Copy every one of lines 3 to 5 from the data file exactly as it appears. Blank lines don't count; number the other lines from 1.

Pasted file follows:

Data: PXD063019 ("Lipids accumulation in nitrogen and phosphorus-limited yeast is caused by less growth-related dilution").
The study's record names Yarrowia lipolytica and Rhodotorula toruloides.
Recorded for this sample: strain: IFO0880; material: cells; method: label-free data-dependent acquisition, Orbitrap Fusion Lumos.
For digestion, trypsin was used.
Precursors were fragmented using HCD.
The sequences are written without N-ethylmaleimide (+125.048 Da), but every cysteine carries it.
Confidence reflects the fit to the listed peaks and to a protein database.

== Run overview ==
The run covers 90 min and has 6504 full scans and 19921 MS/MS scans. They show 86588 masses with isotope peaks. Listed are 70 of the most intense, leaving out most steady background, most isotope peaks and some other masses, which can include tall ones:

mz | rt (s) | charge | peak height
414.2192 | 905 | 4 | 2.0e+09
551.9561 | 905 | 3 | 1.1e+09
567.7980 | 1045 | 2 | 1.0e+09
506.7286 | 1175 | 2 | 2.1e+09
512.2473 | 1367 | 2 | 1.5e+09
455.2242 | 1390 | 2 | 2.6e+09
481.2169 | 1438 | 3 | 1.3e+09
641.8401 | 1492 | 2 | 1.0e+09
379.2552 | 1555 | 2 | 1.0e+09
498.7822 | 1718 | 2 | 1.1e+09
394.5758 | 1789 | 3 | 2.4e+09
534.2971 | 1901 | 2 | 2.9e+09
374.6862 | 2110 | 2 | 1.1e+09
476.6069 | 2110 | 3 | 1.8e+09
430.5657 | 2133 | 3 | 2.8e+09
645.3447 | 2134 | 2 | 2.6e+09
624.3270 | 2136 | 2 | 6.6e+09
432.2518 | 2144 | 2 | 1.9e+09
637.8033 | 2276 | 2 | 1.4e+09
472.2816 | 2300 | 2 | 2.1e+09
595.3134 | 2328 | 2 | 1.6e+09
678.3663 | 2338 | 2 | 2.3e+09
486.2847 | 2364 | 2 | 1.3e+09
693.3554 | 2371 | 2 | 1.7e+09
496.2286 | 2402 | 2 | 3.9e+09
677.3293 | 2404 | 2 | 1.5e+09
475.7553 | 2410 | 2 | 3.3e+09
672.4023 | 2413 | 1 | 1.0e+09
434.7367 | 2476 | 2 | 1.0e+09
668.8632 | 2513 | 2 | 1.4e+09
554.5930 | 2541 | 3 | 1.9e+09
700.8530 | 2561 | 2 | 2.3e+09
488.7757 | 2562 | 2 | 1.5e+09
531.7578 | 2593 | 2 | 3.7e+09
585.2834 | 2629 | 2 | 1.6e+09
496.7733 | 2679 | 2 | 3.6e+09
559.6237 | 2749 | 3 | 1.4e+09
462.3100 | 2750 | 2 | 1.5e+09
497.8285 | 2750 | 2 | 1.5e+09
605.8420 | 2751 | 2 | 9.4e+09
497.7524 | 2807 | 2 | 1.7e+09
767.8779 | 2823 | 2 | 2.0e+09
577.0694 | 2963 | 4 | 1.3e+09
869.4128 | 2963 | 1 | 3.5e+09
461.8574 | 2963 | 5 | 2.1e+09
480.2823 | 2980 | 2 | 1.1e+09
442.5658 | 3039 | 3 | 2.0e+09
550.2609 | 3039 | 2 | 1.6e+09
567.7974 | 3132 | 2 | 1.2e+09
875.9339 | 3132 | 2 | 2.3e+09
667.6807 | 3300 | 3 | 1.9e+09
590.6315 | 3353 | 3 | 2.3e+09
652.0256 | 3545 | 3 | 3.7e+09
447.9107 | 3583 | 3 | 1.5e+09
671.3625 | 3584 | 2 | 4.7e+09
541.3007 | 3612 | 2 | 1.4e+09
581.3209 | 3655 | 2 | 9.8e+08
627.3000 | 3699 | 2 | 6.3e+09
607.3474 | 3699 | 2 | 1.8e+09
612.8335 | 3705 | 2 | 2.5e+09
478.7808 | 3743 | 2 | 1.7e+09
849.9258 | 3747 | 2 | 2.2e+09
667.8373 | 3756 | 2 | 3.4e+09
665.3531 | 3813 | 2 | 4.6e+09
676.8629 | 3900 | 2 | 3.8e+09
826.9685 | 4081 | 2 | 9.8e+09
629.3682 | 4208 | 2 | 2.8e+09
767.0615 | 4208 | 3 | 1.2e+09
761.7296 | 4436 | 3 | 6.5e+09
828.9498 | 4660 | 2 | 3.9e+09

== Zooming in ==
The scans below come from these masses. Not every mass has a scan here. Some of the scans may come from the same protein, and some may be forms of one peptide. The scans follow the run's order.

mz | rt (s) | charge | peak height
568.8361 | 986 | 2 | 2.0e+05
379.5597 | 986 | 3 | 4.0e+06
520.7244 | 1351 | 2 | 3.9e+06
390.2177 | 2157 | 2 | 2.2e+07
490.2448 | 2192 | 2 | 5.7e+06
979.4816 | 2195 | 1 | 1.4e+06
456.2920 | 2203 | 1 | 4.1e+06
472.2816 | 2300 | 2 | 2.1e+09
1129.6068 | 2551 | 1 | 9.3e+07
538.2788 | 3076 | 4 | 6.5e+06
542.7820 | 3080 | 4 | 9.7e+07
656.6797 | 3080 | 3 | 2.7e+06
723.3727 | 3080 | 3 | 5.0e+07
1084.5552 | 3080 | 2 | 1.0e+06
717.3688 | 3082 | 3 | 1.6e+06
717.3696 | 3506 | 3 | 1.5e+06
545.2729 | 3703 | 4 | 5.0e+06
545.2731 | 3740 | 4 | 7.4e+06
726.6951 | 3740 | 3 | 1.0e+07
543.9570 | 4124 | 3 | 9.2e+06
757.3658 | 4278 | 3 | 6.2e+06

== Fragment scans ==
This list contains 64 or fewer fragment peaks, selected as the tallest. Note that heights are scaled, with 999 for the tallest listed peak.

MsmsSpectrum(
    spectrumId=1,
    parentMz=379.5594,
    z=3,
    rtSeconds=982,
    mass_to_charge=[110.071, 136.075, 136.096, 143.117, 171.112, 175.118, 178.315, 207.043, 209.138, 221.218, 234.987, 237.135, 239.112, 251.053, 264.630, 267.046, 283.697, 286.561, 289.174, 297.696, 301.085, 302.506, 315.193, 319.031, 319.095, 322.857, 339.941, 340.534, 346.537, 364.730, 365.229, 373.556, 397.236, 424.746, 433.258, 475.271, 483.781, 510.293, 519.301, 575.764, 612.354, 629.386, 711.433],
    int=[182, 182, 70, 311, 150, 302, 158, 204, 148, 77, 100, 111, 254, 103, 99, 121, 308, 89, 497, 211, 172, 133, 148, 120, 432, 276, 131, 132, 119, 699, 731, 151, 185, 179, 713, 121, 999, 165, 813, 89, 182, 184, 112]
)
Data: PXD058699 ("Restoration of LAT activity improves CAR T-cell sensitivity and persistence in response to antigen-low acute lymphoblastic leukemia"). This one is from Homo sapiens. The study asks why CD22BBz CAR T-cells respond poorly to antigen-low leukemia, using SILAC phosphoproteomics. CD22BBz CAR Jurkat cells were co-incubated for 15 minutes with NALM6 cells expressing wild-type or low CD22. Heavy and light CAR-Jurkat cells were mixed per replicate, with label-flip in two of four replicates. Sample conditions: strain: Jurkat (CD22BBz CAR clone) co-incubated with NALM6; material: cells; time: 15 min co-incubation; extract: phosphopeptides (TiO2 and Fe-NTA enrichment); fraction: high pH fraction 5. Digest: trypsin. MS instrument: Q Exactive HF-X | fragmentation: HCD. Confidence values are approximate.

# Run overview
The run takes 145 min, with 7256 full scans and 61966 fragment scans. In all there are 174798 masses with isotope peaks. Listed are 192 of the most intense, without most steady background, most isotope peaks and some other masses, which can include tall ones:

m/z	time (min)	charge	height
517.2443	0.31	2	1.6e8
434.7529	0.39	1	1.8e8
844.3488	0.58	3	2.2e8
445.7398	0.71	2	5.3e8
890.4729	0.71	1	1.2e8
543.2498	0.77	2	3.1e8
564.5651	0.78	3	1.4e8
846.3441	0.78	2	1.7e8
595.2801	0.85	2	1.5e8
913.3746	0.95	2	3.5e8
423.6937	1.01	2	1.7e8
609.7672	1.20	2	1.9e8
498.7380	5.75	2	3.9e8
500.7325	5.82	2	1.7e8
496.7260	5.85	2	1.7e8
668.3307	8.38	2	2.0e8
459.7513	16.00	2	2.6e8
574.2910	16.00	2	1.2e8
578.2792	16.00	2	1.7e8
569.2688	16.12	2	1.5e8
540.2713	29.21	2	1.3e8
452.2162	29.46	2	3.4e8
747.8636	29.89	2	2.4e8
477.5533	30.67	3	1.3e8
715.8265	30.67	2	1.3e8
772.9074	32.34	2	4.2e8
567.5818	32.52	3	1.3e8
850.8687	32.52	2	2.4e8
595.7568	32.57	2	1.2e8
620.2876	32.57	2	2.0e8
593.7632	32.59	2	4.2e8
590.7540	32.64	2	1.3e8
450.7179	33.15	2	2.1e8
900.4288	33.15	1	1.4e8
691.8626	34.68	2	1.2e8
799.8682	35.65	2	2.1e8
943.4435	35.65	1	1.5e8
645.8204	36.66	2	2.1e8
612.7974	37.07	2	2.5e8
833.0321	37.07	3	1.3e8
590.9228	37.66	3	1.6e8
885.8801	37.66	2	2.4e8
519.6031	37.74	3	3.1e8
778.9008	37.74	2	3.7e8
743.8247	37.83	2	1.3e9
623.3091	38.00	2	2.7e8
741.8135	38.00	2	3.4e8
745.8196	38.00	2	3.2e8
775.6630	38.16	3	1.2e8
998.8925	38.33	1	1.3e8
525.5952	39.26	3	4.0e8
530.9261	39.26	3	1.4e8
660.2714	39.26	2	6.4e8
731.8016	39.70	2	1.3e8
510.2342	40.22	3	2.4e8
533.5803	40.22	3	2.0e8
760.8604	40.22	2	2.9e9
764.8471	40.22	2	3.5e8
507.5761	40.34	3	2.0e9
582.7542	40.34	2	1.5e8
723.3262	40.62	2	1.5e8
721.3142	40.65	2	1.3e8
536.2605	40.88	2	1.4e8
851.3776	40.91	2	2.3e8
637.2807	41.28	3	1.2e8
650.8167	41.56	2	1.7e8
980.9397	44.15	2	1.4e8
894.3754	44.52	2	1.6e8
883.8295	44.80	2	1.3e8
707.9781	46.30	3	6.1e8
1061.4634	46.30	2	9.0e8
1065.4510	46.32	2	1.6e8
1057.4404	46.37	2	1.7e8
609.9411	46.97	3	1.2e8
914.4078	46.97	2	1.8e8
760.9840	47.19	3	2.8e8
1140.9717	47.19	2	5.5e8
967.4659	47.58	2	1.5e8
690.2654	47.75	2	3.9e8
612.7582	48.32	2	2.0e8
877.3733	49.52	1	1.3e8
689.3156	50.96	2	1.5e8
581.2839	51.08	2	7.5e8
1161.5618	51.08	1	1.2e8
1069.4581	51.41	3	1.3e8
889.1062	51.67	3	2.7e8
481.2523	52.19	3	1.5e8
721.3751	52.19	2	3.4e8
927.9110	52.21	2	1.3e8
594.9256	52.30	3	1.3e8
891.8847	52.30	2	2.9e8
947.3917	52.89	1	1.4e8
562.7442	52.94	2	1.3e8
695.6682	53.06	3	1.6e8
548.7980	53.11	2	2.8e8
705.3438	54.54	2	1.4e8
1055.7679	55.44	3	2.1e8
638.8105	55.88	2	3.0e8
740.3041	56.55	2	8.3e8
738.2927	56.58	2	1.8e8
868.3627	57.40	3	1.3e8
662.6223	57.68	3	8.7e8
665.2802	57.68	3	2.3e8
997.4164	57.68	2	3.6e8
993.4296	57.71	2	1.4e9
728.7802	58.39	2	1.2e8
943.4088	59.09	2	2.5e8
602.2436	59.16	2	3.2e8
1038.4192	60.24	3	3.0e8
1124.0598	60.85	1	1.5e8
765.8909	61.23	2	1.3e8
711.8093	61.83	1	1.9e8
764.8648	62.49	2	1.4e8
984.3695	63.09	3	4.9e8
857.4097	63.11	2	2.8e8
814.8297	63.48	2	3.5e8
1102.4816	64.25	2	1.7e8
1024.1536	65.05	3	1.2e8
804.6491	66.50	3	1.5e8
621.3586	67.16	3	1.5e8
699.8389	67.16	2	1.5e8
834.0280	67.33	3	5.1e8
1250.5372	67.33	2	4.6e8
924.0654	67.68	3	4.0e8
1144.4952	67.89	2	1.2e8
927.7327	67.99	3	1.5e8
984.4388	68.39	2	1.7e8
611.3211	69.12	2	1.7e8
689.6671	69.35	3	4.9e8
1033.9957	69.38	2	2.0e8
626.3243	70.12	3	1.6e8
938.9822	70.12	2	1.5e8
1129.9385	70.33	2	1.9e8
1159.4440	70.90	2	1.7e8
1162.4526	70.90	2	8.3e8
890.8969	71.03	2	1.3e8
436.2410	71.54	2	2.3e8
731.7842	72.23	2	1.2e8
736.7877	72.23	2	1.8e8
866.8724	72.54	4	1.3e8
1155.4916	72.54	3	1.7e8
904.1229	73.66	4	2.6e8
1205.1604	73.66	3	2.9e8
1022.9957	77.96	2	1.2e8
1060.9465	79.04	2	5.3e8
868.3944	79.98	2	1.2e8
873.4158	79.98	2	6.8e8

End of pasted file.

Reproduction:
Recorded for this sample: strain: IFO0880; material: cells; method: label-free data-dependent acquisition, Orbitrap Fusion Lumos.
For digestion, trypsin was used.
Precursors were fragmented using HCD.